Director takes a serious turn in ‘Assassination’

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Director takes a serious turn in ‘Assassination’


From left, actors Ha Jung-woo, Jun Ji-hyun and Lee Jung-jae take center stage in Choi Dong-hoon’s latest 1930s film, “Assassination.” Provided by the distributor

Selecting the Japanese colonial era as the setting for a film is a double-edged sword for local directors.

While the romanticism of the 1930s may be appealing to some, there is a risk of upsetting viewers by misinterpreting historical events that many Koreans still feel sensitive about.

However, when director Choi Dong-hoon, known for making highly entertaining movies, delves into this period, it’s a different story.

Especially since he recruited some of the country’s A-list actors, like Jun Ji-hyun (Gianna Jun), Lee Jung-jae and Ha Jung-woo, it is hard for this movie not to be good.

Choi’s latest feature, “Assassination,” set in 1933, follows the secret assassination scheme devised by Yeom Seok-jin (Lee), a trusted leader of Korea’s provisional government, to kill two key figures in the Japanese regime.

He lures in An Ok-yun, a cold-blooded sniper played by Jun, and two other independence fighters (Cho Jin-woong and Choi Duk-mun) to carry out the plan in Gyeongseong, the old name for Seoul.

The trio may not agree on every point, but their dedication to their mission of achieving independence for the peninsula holds them strongly together throughout.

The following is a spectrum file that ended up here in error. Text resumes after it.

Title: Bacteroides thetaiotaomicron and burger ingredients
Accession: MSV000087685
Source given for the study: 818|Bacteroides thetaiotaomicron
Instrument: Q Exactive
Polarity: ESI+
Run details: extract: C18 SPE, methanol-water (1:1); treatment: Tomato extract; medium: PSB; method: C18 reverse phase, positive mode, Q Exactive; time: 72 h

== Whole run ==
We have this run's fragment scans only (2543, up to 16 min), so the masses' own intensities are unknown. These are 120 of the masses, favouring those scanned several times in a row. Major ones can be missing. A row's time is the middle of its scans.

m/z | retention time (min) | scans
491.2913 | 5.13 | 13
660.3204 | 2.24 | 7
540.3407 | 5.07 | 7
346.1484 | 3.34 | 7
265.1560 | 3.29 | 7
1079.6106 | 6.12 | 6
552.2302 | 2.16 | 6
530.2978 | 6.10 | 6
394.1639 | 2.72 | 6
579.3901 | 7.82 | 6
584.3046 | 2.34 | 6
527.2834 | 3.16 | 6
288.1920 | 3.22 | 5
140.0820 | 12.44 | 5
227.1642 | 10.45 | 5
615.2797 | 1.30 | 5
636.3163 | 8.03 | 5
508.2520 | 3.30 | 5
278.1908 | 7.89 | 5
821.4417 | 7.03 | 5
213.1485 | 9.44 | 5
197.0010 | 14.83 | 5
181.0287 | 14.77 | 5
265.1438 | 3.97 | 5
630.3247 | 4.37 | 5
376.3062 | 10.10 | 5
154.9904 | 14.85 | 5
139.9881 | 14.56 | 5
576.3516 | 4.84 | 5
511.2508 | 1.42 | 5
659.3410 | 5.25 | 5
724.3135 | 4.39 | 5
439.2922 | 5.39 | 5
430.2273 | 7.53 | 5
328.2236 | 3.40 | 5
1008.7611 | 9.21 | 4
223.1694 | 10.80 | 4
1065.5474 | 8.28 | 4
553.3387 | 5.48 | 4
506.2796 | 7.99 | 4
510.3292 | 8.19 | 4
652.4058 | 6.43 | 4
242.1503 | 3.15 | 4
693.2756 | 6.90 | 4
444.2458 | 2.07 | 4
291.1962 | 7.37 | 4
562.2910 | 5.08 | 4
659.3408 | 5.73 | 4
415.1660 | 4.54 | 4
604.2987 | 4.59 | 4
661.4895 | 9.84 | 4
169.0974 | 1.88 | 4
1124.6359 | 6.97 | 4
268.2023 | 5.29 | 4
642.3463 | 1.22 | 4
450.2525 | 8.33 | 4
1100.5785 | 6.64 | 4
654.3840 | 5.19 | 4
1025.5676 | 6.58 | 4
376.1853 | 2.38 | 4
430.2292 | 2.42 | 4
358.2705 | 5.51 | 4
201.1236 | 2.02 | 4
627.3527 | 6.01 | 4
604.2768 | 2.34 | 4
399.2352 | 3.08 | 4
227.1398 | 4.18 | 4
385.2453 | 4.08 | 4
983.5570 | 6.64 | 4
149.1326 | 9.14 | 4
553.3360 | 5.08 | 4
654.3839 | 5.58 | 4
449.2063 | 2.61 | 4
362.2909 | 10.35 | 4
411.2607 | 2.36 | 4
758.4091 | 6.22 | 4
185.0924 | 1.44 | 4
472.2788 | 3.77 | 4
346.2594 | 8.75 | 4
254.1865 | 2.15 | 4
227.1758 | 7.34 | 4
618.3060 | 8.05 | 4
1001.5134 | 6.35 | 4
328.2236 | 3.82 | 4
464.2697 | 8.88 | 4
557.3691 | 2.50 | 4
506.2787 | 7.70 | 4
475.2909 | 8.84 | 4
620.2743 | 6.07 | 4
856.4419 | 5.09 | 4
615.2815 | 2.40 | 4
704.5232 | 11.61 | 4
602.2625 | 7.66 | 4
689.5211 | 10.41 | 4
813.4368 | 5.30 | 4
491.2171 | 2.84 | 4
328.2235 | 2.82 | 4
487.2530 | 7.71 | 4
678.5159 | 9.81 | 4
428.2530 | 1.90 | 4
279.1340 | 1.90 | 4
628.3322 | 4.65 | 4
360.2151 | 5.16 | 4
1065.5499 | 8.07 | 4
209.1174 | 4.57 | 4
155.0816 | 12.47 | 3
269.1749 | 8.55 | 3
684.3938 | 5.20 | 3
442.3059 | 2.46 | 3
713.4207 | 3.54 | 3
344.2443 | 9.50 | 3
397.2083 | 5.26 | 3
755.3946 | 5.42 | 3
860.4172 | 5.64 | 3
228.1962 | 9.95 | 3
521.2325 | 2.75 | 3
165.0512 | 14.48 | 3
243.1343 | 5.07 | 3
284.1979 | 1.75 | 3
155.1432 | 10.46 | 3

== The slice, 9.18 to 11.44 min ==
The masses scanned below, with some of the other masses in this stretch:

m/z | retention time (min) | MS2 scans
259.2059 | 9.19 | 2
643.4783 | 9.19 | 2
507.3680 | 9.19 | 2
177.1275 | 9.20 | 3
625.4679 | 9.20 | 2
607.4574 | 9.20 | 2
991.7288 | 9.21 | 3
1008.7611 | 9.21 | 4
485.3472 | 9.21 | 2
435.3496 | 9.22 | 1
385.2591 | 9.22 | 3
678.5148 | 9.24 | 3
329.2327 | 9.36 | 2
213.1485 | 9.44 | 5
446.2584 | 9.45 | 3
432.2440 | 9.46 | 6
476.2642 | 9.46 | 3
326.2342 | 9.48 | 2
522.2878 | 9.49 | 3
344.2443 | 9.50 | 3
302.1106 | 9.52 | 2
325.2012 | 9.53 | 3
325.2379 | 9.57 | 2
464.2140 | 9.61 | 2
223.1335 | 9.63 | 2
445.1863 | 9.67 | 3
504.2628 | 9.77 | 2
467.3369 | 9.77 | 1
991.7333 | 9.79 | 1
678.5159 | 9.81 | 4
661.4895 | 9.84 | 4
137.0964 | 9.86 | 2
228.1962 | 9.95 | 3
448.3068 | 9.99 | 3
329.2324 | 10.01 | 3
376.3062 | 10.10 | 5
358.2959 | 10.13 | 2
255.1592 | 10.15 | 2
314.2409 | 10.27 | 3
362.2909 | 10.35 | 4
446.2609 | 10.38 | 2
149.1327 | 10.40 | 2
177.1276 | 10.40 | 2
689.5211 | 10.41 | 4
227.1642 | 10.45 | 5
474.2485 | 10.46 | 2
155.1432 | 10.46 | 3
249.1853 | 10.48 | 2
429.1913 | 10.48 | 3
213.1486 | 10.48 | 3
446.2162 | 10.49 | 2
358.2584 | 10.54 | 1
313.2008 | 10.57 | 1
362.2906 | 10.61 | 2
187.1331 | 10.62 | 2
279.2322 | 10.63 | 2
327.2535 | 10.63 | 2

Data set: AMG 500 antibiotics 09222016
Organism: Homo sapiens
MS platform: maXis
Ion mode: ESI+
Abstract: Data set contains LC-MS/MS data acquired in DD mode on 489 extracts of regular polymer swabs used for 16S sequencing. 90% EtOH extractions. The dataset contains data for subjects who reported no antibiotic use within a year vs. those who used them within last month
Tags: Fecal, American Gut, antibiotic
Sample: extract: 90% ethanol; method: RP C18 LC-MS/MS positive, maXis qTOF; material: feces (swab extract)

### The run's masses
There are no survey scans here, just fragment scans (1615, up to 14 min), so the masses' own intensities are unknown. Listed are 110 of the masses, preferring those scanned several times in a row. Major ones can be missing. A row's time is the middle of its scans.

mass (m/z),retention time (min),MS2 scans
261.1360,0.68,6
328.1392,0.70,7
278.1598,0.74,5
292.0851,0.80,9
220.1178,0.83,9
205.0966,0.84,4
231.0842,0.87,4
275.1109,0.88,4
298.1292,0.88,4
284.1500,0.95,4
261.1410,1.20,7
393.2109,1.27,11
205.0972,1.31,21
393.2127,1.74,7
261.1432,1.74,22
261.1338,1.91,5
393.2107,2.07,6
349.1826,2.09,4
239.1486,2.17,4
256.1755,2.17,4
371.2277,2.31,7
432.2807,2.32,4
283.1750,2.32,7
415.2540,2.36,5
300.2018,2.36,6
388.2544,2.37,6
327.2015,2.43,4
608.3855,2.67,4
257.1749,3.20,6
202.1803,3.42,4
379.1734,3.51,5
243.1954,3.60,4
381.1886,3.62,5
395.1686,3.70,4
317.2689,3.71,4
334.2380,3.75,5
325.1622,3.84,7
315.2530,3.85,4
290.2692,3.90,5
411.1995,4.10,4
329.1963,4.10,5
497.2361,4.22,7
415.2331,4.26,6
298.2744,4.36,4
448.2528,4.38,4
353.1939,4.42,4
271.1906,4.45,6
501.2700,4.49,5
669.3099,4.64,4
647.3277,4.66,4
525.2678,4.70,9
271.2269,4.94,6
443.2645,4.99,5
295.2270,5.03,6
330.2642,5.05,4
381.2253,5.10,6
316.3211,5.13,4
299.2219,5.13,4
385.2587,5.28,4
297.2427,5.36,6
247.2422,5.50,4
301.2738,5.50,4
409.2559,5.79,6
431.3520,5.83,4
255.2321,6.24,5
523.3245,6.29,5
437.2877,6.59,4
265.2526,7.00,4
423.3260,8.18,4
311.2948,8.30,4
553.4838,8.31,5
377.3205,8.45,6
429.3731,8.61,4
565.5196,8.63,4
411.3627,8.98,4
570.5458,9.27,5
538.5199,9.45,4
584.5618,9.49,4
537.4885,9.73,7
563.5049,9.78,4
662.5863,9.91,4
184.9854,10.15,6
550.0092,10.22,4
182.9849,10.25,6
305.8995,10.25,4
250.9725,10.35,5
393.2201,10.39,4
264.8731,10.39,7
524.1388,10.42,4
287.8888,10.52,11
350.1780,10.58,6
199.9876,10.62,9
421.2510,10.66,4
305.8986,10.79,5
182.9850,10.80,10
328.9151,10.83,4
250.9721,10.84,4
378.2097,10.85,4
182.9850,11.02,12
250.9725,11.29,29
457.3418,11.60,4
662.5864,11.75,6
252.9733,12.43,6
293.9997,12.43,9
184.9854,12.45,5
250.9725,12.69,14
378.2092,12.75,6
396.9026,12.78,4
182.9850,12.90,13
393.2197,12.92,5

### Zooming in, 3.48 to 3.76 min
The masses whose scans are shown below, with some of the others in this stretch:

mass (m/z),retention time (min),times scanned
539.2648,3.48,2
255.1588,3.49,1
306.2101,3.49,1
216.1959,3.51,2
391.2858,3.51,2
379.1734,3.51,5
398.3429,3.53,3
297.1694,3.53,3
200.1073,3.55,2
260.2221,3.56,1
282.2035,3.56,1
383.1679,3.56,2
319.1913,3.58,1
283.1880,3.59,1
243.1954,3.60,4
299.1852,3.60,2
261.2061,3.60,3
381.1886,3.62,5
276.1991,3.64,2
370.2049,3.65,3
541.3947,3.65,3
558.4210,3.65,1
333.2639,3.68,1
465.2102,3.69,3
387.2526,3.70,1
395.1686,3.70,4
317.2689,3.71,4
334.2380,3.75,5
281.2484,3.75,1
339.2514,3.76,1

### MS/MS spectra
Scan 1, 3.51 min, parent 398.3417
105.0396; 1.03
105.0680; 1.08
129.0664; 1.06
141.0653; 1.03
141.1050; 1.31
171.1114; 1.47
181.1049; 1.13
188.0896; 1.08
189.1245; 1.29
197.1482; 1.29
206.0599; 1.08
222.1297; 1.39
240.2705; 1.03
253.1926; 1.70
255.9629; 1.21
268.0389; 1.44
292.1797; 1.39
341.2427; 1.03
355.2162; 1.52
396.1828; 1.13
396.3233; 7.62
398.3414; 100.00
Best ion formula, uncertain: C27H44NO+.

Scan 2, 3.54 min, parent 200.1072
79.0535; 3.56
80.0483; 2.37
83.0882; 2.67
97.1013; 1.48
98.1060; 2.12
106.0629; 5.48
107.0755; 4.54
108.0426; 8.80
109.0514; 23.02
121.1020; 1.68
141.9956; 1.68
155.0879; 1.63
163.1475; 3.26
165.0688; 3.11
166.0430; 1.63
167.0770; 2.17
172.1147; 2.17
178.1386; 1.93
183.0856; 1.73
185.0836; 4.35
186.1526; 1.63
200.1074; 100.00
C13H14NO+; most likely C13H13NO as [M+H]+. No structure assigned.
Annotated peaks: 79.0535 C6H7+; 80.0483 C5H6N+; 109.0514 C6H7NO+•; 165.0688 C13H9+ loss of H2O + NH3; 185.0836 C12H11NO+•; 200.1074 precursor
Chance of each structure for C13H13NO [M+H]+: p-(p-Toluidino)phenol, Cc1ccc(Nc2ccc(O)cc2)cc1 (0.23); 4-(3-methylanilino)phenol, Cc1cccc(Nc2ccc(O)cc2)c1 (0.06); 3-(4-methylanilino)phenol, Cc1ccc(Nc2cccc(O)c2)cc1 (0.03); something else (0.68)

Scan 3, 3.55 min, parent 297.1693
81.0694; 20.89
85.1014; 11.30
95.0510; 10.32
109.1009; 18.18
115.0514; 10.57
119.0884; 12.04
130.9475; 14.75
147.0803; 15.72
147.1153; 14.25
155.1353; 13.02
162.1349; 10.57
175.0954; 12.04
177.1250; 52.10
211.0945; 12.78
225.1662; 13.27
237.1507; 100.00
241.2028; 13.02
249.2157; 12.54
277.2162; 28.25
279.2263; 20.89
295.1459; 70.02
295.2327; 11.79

The message of the film is weighty, something that isn’t found in Choi’s previous films “The Thieves” (2012) and “The War of Flower” (2006), also known as “Tazza.”

In order to convey the era more effectively, he let go of much of his usual style - speedy transitions of plots filled with comedic scenes - and replaced them with solid portrayals of each character’s determination.

However, even for a skilled director like Choi, letting go of what he knows best wasn’t easy.

“I wanted to make something classical that follows a traditional format instead of a witty one like ‘The Thieves’,” Choi said at a recent press event.

“I have long wanted to talk about the 1930s, but the screenplay didn’t come along easily. I discarded the screenplay I had been writing for a year and wrote it again,” he added.

But those who have admired Choi’s previous style, won’t be disappointed yet. His old ways didn’t disappear completely.

Sidekicks like Oh Dal-su and Cho Jin-woong continuously provide comic relief, and the plot doesn’t drag on trying to explain unnecessary details.

“I am very curious to find out about how others would see this movie. I think this movie is going to be a turning point in my career,” said Choi.

The film opens nationwide on Wednesday.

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